Department of Mechanical & Manufacturing Engineering

$mainhead

Facilities and Equipment

Materials Lab

The Materials Lab, located on the first floor of the Engineering and Computer Center building, offers students an opportunity to evaluate and test a variety of materials, including biological, metals, polymers and more.
Instron Model 1331 (Instron Servo Hydraulic Material Test System)
This machine allows our students to test the strength of metals and plastics. The Instron tests how much force the material can withhold. An example of on-the-job application includes a vehicle suspension fatigue test to see how the materials are expected to hold up over time.  

858 Mini Bionix II Material Test System858 Mini Bionix II Material Test System

Similar to the Instron, this machine tests the strength of materials. This machine is primarily used for biological materials. Students are able to take a skin graph and learn about how the material behaves in different situations. Common uses for this machine includes: fatigue certification studies, bone, joint and soft tissues studies, implantable orthopedic device studies, external prostheses studies, and in vitro biomaterials studies.

Charpy Impact Toughness TesterCharpy Impact Toughness Tester

Our students are able to test the amount of energy absorbed when materials are hit with force. Tough materials are able to absorb a lot of every while fractured and brittle materials absorb very little energy. Through using our Heat Treating Oven to change the temperature of materials, students are also able to study how the strength of materials react in different temperatures. An example of on-the-job application includes testing the amount of force nuts and bolts can withstand in structures like a bridge.

Olympus Metallograph MicroscopeMicroscopes

Our Materials Lab offers a number of microscopes for students to take a closer look at materials they are testing.
Olympus Metallograph Microscope: Metallography has grown increasingly complex with more exotic alloys developed for today’s advanced products. Our students will learn about the different enhancing materials used in metal and will be able to take an up-close look.
Leica Luminescence Stereo Microscope: This microscope allows our students to evaluate fractured surfaces at magnifications up to approximately 250 times with full apochromatic lens. The large depth of field supports assessment of failure initiation.

Hardness Testers

This machine allows our students to learn about the strength of materials. The machine applies force on the material, leaving a dent. Students examine the dent to determine the strength. An on-the-job example includes testing the strength of materials used in building vehicles.

Creep Tester

Over time, plastics tend to droop when continuous force is applied. This machine emulates a continuous force with use of weights and allows our students to test and evaluate different plastic materials. 

Heat treating ovenHeat Treating Oven

Metals change properties with heat. This oven allows students to heat materials up to 1650 degrees Fahrenheit and evaluate how heat treatment affects the material properties.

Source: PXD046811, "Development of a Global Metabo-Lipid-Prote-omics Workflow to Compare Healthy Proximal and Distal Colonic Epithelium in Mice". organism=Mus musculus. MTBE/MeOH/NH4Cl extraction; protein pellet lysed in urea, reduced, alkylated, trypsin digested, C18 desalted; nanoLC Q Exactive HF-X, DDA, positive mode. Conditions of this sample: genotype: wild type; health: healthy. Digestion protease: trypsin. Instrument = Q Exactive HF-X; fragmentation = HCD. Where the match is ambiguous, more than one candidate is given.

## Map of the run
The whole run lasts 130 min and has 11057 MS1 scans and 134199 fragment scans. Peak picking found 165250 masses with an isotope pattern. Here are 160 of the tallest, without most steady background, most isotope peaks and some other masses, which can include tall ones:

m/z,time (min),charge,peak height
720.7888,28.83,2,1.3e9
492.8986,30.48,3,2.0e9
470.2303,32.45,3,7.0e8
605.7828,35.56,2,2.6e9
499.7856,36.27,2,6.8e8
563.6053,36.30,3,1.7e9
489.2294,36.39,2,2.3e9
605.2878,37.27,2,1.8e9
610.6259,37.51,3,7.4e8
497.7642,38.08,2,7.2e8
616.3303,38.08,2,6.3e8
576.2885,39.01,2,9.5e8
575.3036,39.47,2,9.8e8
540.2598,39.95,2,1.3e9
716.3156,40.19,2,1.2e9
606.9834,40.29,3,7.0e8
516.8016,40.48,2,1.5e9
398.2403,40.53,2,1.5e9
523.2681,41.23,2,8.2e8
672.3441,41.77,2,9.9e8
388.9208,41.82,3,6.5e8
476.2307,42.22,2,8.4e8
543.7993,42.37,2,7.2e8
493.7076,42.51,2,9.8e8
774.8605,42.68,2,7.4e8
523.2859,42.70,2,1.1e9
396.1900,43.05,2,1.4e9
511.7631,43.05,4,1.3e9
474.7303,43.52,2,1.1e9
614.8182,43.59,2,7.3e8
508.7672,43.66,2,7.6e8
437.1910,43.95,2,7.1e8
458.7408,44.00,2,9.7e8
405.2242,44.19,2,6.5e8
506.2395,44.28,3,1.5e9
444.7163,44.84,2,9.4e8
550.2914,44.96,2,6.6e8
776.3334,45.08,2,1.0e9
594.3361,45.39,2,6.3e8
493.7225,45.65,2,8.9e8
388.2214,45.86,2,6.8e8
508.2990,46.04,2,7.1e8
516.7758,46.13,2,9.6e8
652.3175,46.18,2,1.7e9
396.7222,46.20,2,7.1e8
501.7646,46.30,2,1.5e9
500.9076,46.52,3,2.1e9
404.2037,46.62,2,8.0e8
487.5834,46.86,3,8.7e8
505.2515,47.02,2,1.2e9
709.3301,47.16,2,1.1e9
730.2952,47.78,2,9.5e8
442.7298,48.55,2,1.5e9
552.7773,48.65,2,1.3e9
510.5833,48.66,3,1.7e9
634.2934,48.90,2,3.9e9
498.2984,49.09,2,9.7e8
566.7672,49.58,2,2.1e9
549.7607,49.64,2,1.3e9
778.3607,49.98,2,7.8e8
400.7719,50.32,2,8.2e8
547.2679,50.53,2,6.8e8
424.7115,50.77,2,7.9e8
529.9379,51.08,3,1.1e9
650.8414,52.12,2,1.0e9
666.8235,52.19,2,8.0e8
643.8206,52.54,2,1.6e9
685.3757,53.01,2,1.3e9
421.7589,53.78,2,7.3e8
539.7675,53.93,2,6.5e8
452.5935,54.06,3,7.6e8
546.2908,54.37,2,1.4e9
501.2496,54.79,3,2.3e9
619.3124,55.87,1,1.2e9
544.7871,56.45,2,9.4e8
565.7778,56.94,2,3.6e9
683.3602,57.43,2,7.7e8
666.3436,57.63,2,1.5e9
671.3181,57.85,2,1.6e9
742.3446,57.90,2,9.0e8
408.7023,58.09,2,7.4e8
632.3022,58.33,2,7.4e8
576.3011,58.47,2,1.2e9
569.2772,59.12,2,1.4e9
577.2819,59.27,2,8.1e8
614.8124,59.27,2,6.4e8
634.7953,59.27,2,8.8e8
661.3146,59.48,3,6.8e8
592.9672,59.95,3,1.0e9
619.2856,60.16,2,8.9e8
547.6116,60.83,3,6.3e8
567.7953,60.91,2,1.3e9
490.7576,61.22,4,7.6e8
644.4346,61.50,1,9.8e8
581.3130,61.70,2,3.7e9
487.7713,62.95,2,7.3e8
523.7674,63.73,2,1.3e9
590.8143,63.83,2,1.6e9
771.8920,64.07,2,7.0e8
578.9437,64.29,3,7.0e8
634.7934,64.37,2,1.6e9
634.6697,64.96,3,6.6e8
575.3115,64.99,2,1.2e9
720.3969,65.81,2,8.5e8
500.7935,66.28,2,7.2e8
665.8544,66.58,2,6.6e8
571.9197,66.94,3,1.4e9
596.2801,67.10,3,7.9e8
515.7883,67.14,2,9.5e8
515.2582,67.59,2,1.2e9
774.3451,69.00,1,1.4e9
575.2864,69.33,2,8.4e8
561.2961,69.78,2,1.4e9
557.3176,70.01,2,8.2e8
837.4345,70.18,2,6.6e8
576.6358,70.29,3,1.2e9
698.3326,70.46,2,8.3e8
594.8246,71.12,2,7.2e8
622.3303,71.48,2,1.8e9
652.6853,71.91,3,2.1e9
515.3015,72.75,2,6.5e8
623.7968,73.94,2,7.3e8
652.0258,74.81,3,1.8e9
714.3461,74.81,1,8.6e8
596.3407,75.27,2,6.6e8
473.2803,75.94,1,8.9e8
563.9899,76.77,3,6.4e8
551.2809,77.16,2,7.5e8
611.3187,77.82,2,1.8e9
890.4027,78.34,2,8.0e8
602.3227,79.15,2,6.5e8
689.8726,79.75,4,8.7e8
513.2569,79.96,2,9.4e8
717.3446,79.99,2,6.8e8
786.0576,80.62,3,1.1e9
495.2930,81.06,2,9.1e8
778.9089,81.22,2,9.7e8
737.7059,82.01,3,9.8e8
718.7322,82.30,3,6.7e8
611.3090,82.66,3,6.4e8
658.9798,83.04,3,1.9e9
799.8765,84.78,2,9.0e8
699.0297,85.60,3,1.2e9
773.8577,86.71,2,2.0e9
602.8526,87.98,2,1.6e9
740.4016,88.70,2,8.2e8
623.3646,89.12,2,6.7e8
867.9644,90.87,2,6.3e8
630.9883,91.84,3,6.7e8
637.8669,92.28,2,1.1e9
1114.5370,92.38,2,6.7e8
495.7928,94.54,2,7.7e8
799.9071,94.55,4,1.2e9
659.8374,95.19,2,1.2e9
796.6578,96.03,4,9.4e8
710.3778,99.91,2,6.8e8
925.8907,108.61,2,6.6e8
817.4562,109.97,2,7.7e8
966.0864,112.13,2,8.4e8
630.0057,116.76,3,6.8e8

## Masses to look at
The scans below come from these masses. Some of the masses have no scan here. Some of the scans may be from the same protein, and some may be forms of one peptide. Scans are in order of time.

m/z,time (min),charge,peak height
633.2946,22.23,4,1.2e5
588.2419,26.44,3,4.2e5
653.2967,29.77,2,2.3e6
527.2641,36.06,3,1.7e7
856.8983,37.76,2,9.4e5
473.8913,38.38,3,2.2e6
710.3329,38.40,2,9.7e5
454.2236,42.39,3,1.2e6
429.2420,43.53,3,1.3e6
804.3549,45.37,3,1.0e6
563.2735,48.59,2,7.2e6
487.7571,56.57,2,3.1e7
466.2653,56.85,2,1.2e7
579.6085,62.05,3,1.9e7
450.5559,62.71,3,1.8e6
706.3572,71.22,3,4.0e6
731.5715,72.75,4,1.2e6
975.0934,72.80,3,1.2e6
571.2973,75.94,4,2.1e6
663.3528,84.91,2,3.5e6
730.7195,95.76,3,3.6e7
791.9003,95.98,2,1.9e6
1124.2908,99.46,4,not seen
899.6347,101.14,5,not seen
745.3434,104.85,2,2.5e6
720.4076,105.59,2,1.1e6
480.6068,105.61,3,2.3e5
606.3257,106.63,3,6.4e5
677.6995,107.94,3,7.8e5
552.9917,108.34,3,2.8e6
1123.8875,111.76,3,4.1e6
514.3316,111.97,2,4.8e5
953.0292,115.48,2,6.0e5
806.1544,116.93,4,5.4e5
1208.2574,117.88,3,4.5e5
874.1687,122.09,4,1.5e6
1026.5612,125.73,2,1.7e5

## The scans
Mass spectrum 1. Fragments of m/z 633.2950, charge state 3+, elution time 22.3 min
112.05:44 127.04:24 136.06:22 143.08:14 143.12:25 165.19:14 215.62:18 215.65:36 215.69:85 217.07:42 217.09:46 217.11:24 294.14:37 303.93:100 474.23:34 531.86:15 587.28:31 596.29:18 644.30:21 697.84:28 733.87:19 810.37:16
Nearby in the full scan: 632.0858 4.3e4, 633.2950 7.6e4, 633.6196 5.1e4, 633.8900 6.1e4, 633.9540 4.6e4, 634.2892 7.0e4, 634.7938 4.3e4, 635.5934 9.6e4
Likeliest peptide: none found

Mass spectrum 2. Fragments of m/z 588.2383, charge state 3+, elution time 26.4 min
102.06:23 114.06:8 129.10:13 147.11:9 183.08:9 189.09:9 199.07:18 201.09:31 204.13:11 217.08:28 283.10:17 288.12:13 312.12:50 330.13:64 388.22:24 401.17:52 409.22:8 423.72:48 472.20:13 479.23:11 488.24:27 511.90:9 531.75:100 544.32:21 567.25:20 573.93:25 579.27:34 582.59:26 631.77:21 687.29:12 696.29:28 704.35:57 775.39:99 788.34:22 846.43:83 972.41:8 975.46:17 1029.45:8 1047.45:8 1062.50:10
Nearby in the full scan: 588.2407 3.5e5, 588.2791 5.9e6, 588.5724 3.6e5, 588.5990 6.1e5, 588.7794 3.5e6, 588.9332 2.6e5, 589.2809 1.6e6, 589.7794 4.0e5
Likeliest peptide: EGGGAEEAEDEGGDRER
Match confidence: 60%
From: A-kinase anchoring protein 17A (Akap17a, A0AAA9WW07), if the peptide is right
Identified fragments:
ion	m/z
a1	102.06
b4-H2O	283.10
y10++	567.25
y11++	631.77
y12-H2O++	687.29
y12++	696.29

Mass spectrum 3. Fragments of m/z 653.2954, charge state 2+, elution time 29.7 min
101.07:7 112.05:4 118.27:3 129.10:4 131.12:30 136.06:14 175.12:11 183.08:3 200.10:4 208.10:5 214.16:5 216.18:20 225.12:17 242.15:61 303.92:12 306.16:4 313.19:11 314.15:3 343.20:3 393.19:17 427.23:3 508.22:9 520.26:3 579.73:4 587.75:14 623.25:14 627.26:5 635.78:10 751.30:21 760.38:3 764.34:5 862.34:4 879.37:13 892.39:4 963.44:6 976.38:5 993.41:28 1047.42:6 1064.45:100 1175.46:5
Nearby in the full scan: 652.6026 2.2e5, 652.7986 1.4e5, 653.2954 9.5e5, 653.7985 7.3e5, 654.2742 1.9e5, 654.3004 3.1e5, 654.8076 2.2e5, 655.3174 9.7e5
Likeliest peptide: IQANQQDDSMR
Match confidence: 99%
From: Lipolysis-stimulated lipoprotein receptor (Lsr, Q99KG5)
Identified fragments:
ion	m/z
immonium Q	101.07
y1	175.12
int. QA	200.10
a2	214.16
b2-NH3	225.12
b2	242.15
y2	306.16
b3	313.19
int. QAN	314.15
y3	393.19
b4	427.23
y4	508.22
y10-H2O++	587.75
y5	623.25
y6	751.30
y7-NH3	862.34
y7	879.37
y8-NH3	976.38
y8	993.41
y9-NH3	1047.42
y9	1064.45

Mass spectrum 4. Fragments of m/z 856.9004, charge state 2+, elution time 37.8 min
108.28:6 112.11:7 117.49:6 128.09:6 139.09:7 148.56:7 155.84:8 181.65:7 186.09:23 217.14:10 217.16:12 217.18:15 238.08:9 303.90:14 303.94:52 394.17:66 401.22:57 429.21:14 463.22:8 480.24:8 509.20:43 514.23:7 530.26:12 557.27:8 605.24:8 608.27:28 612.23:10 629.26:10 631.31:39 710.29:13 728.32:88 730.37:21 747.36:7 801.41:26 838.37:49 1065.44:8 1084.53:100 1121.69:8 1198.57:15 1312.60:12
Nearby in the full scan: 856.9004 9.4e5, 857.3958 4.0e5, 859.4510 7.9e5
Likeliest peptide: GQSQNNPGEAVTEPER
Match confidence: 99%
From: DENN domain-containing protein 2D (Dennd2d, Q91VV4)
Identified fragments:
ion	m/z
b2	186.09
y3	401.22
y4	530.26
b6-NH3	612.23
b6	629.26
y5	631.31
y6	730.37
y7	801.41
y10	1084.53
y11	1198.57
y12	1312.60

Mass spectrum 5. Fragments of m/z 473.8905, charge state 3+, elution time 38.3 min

Clean Room

The Clean Room, located in the basement of the ISELF building, is equipped for our students to study micro-scale sensors and actuators, such as accelerometers (the components that set off air bags). It is available to properly trained and certified undergraduate and graduate students.

Thermal Sciences Lab

The Thermal Sciences Lab, located in the basement of the ISELF building, is equipped for our students to study thermodynamics, fluid mechanics, heat transfer and related subjects.
Wind Tunnel - Flotek 360
Students learn about the drag force and down force of cars, airplane wings, and more through testing various replicas in the wind tunnel. In class, students have had competitions to design and build cars on one of the department’s 3-D printers and then test the cars to see which one has the least amount of drag force while maximizing the down force. Students have tested various wind turbine designs and evaluated how much power each turbine design would generate.

Refrigeration trainerRefrigeration Trainer

Through a partnership with St. Cloud Technical and Community College, students built a small commercial freezer with visible components. This refrigeration trainer helps bring the textbook to life, allowing students a hands-on opportunity to learn.   

Rankine cyclerRankine Cycler

The Rankine Cycler models the cycles of a power plant, reinforcing students’ understanding of the power cycle. This hands-on approach allows students to understand what happens at each phase of the power cycle, giving students tangible experience.

Robotics Lab

Robotics labThrough use of a dozen industrial robots, students learn skills for jobs in the engineering field. Students gain experience through programming the robots to perform tasks. The industrial robots in the lab, located on the third floor of the ISELF building, are similar to the robots graduates will work with in their professional fields.

Imaging Center

The Imaging Center, located in the basement of the ISELF building, is designed to allow analysis and characterization of materials. The Atom Force Microscope (AFM) can measure at the nanometer scale. This is ideal for many applications including physics, material science, polymers, chemistry, nanolithography, bioscience and quantitative nanoscale measurements. The Scanning Electron Microscope (SEM) allows material surfaces to be studied to analyze fracture surfaces, coatings, and other surface effects.

Rapid Prototyping Lab

The Rapid Prototyping Lab, located on the second floor of the ISELF building, is equipped with a variety of 3-D printers. These printers are used in many of the MME classes. Students can use a variety of materials to visualize designs and make functional prototypes.